Heavylift / Breakbulk

  • AAL also accepts far smaller cargo parcels on the new route.

18.05.2020 By: Christian Doepgen


Artikel Nummer: 31815

Markets & timing

At the beginning of this year AAL started a monthly Europe–Middle East–­India–Far East service. Christian Doepgen spoke to Eike Muentz, general manager for Europe, and Jan-Henrik Heyken, senior chartering manager for Europe.



How is your new service doing – conside­ring these difficult market conditions?
Eike Muentz (EM): Despite the current market challenges, AAL’s monthly liner service has garnered significant interest in local European markets and beyond. We’ve been able to build a customer base within a short time. We have several mega-sized A class ships deployed on the service.


The market is tough and production lines and international cargo movements have declined rapidly since the start of the Covid-19 outbreak. Initially, the slowdown of imports and exports took hold in Asia, particularly in China, then Korea and Japan; then the virus spread across the Middle East, Europe and the USA, with the same pattern of decline mirrored everywhere worldwide.

Cargo freight rates have seen severe pressure downwards, with carriers facing fleet deployment at unsustainable levels.

 


What types of cargo does AAL carry on this new service?

Jan-Henrik Heyken (JHH): Rapid corona­virus-contagion measures have impacted major long-haul trade lanes and are causing a ‘geo-shift’ effect. Whilst the Chinese econo­my is slowly recovering, we’ve registered low cargo demand from its trading partners in Oceania, the ­Middle East, Europe and the USA. Despite this, we’re picking up eastbound and westbound project cargo, which is normally carried on tramp sailings.


In addition, the fact that we offer a monthly rotation on this route allows us to accept far smaller cargo parcels, and also to book them much earlier. This not only benefits both smaller and larger shippers alike, but simultaneously builds our dependability, as well as trust between the market and us. As part of these developments we also carry more steel cargo than we’d initially forecast.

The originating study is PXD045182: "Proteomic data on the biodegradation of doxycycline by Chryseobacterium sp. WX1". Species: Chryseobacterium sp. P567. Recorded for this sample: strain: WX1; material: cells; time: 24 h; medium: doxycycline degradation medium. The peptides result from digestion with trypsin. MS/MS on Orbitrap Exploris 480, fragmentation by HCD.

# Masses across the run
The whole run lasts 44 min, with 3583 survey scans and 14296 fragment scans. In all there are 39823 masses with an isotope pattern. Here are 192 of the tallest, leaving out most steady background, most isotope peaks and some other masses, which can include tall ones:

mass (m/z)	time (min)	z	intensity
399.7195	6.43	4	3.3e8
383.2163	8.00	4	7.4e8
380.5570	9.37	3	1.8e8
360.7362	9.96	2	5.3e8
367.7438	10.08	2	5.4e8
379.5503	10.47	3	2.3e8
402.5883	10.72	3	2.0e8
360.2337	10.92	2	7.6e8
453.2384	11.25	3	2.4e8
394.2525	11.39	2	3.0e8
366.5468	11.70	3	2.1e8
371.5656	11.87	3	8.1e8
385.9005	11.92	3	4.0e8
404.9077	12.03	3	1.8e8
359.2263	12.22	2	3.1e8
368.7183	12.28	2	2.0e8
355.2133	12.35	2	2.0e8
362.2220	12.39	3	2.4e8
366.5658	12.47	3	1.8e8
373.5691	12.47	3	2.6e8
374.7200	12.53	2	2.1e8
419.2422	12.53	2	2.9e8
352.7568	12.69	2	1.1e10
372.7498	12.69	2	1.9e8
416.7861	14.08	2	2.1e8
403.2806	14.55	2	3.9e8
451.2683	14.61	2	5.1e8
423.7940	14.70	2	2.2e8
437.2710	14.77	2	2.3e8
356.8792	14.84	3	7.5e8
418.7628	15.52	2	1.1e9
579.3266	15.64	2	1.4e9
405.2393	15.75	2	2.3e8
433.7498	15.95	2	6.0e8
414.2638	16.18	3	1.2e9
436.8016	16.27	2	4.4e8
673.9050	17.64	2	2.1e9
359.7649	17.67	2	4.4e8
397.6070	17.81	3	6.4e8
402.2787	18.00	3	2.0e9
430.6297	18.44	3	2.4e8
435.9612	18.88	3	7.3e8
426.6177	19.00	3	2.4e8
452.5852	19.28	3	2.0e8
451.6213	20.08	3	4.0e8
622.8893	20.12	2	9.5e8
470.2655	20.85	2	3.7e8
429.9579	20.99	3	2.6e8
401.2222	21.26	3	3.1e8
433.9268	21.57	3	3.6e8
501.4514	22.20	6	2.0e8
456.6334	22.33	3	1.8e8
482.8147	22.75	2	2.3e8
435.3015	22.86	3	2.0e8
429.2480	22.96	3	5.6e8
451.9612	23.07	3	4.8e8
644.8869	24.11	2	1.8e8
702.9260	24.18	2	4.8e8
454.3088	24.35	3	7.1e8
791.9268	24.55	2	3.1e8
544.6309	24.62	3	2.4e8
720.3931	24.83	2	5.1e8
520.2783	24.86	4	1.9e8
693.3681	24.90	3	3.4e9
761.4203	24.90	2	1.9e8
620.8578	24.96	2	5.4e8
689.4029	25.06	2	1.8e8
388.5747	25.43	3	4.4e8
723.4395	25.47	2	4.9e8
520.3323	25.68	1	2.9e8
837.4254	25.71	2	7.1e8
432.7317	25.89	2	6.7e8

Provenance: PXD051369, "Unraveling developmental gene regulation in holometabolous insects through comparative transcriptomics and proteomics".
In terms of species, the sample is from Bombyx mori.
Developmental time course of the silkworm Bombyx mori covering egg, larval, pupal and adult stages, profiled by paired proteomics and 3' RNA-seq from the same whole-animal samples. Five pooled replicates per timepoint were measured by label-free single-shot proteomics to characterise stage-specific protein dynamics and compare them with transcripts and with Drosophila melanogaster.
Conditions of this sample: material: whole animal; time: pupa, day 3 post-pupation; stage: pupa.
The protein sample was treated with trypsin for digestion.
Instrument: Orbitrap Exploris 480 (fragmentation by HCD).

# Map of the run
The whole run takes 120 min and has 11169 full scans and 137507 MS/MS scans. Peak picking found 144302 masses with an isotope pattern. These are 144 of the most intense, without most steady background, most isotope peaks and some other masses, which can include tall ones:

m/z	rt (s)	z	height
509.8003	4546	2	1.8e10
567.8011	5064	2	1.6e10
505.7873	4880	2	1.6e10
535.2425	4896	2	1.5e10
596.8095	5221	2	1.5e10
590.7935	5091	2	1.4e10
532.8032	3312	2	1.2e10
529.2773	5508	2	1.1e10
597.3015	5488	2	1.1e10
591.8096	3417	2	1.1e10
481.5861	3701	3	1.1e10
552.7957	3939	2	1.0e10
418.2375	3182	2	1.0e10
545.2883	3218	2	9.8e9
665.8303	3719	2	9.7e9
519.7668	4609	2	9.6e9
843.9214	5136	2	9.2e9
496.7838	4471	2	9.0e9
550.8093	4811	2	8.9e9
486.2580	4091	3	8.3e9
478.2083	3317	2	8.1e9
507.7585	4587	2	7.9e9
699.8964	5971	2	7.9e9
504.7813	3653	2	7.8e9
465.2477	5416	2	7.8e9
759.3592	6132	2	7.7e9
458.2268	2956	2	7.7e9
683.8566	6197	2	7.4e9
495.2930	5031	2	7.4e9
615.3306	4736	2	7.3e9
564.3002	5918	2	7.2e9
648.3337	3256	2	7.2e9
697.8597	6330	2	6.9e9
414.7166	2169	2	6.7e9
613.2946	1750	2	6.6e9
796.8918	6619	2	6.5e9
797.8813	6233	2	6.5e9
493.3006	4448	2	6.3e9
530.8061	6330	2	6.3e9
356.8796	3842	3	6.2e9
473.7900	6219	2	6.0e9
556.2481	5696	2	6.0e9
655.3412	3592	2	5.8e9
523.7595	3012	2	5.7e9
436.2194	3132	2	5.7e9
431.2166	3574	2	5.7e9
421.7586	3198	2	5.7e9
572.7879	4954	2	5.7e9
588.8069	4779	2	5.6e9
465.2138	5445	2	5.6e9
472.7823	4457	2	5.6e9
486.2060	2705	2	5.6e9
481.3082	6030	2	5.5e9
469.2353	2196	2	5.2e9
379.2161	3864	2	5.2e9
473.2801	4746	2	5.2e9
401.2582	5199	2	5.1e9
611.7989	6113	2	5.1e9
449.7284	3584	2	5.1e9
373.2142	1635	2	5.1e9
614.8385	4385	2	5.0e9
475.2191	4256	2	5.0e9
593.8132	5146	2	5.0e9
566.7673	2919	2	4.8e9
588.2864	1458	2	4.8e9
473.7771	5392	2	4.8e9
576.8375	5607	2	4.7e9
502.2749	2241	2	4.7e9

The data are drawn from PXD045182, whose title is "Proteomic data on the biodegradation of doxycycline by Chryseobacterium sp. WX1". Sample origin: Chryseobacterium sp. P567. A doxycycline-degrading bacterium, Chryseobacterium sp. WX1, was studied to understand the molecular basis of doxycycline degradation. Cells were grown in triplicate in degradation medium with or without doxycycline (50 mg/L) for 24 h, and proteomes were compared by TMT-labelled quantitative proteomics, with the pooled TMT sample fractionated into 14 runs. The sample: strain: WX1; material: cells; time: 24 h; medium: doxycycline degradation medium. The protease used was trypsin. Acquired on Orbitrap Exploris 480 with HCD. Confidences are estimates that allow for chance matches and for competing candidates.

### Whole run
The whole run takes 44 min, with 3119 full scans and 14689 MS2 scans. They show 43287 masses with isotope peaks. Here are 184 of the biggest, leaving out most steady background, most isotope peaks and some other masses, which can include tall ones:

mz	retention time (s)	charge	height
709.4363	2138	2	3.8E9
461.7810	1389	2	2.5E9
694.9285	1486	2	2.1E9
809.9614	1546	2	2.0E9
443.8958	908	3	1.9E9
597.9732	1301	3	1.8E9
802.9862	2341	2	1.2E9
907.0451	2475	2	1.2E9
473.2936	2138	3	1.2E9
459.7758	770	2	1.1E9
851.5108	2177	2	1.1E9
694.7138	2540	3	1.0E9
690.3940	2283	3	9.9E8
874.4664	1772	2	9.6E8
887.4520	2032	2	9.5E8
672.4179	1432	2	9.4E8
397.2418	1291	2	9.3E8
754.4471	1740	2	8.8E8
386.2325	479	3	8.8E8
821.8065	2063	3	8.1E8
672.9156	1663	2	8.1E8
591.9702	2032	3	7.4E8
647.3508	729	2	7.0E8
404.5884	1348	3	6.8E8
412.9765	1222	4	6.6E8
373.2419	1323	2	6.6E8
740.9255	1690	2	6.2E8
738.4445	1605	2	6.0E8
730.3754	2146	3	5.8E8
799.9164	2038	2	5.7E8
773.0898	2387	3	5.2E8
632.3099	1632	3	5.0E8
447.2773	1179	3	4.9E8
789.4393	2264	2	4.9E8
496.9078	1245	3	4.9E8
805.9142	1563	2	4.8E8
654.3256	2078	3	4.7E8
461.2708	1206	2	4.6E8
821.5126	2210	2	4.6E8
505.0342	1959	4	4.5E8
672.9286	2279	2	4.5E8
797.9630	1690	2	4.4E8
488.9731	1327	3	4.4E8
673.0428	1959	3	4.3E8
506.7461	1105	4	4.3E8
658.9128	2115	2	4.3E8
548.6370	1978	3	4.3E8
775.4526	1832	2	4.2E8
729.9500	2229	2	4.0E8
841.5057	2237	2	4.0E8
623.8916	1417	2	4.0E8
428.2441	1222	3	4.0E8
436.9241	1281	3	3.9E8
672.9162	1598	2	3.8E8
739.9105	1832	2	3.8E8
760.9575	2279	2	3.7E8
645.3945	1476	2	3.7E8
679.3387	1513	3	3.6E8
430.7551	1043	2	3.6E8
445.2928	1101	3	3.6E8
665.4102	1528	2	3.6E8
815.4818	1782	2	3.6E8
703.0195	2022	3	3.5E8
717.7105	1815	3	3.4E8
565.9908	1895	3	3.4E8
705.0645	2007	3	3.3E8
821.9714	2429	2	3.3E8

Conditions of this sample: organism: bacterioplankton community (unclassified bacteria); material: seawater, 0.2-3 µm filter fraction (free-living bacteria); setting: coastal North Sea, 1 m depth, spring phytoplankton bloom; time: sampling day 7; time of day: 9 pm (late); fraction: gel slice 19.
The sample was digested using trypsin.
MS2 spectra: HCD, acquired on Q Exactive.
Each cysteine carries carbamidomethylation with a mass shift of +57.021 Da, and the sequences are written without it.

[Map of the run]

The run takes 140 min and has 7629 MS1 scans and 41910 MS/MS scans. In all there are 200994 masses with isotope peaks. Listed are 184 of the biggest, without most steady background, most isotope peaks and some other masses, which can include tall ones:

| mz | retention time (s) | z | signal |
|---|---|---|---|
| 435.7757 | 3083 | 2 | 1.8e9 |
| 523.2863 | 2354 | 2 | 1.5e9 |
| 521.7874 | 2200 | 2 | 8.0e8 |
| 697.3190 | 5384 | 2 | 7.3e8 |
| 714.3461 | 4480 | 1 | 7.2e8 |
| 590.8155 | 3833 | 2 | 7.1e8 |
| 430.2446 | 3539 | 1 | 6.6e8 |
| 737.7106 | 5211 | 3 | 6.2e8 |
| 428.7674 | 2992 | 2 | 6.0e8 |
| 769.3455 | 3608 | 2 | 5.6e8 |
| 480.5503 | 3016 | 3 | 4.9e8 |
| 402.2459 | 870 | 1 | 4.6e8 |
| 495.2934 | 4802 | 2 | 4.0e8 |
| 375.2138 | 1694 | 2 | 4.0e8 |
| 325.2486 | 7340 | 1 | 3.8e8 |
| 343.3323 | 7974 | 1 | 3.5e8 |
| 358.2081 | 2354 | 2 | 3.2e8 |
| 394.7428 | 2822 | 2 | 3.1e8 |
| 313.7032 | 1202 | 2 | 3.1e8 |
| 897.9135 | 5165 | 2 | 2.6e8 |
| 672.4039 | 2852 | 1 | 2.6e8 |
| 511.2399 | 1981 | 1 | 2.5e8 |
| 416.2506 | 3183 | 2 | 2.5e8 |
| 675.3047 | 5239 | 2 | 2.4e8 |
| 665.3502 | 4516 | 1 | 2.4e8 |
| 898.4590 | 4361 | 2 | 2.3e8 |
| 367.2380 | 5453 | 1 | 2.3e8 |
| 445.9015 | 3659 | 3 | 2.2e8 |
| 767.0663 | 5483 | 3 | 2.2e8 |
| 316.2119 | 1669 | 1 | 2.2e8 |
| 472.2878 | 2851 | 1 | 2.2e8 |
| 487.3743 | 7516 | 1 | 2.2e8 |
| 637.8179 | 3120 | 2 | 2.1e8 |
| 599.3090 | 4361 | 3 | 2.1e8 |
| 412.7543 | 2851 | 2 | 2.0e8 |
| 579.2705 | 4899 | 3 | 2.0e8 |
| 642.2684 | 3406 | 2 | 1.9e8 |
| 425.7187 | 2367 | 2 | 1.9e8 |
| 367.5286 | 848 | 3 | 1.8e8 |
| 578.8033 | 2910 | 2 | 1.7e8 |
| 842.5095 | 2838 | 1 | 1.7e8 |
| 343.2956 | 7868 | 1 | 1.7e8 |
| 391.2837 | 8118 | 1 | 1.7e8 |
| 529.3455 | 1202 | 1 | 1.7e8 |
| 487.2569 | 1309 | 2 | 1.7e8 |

What aspects of the service are proving most popular with potential shippers?
JHH: Our latest experience as well as that gleaned over the past 25 years of running liner services show that the main advantages of a liner service for the market lie in regularity and schedule integrity – a commitment to deliver a vessel along a route of base ports every month.


The service is further driven by a detailed schedule that is updated and distributed worldwide to our shippers every week without fail. It is additionally also posted onto social media, specifically to AAL’s 25,000 followers. This weekly exposure since the start of the service – as well as the fact that we work 24 / 7 to deliver our schedule commitments – is extremely important. It demonstrates that we can be relied upon.

 



What are your plans for the rest of 2020?
EM: We’ve invested 25 years of know-how in the service and the concomitant systems and process required, and it seems the market appreciates our effort and commitment. We’re always cautious and measure our ambitions against market conditions and timing, but we’re nevertheless pleased with the way the monthly Europe–Middle East–India–Far East liner service has started. Whilst the outbreak of Covid-19 is certainly something we as well as our customers have to face, the service is nevertheless running well and provides a vital service to the market.



As for the multipurpose shipping market, it’s hard to predict the short term, but certainly it will remain under pressure to a great extent. Recovery depends largely on markets’ ability to contain the spread of the virus, as well as significantly on the appetite of governments and financial institutions to support businesses with desperately-needed fiscal support policies. Of course our leaders also need to consider and deploy more relaxed inter­national trading terms.


All being well, by the third quarter of this year we could see more stability in global markets and the re-emergence of trade flows. By the fourth quarter there could be growth, as markets recover and start to refill depleted stocks of goods, resources and commodities.

 



 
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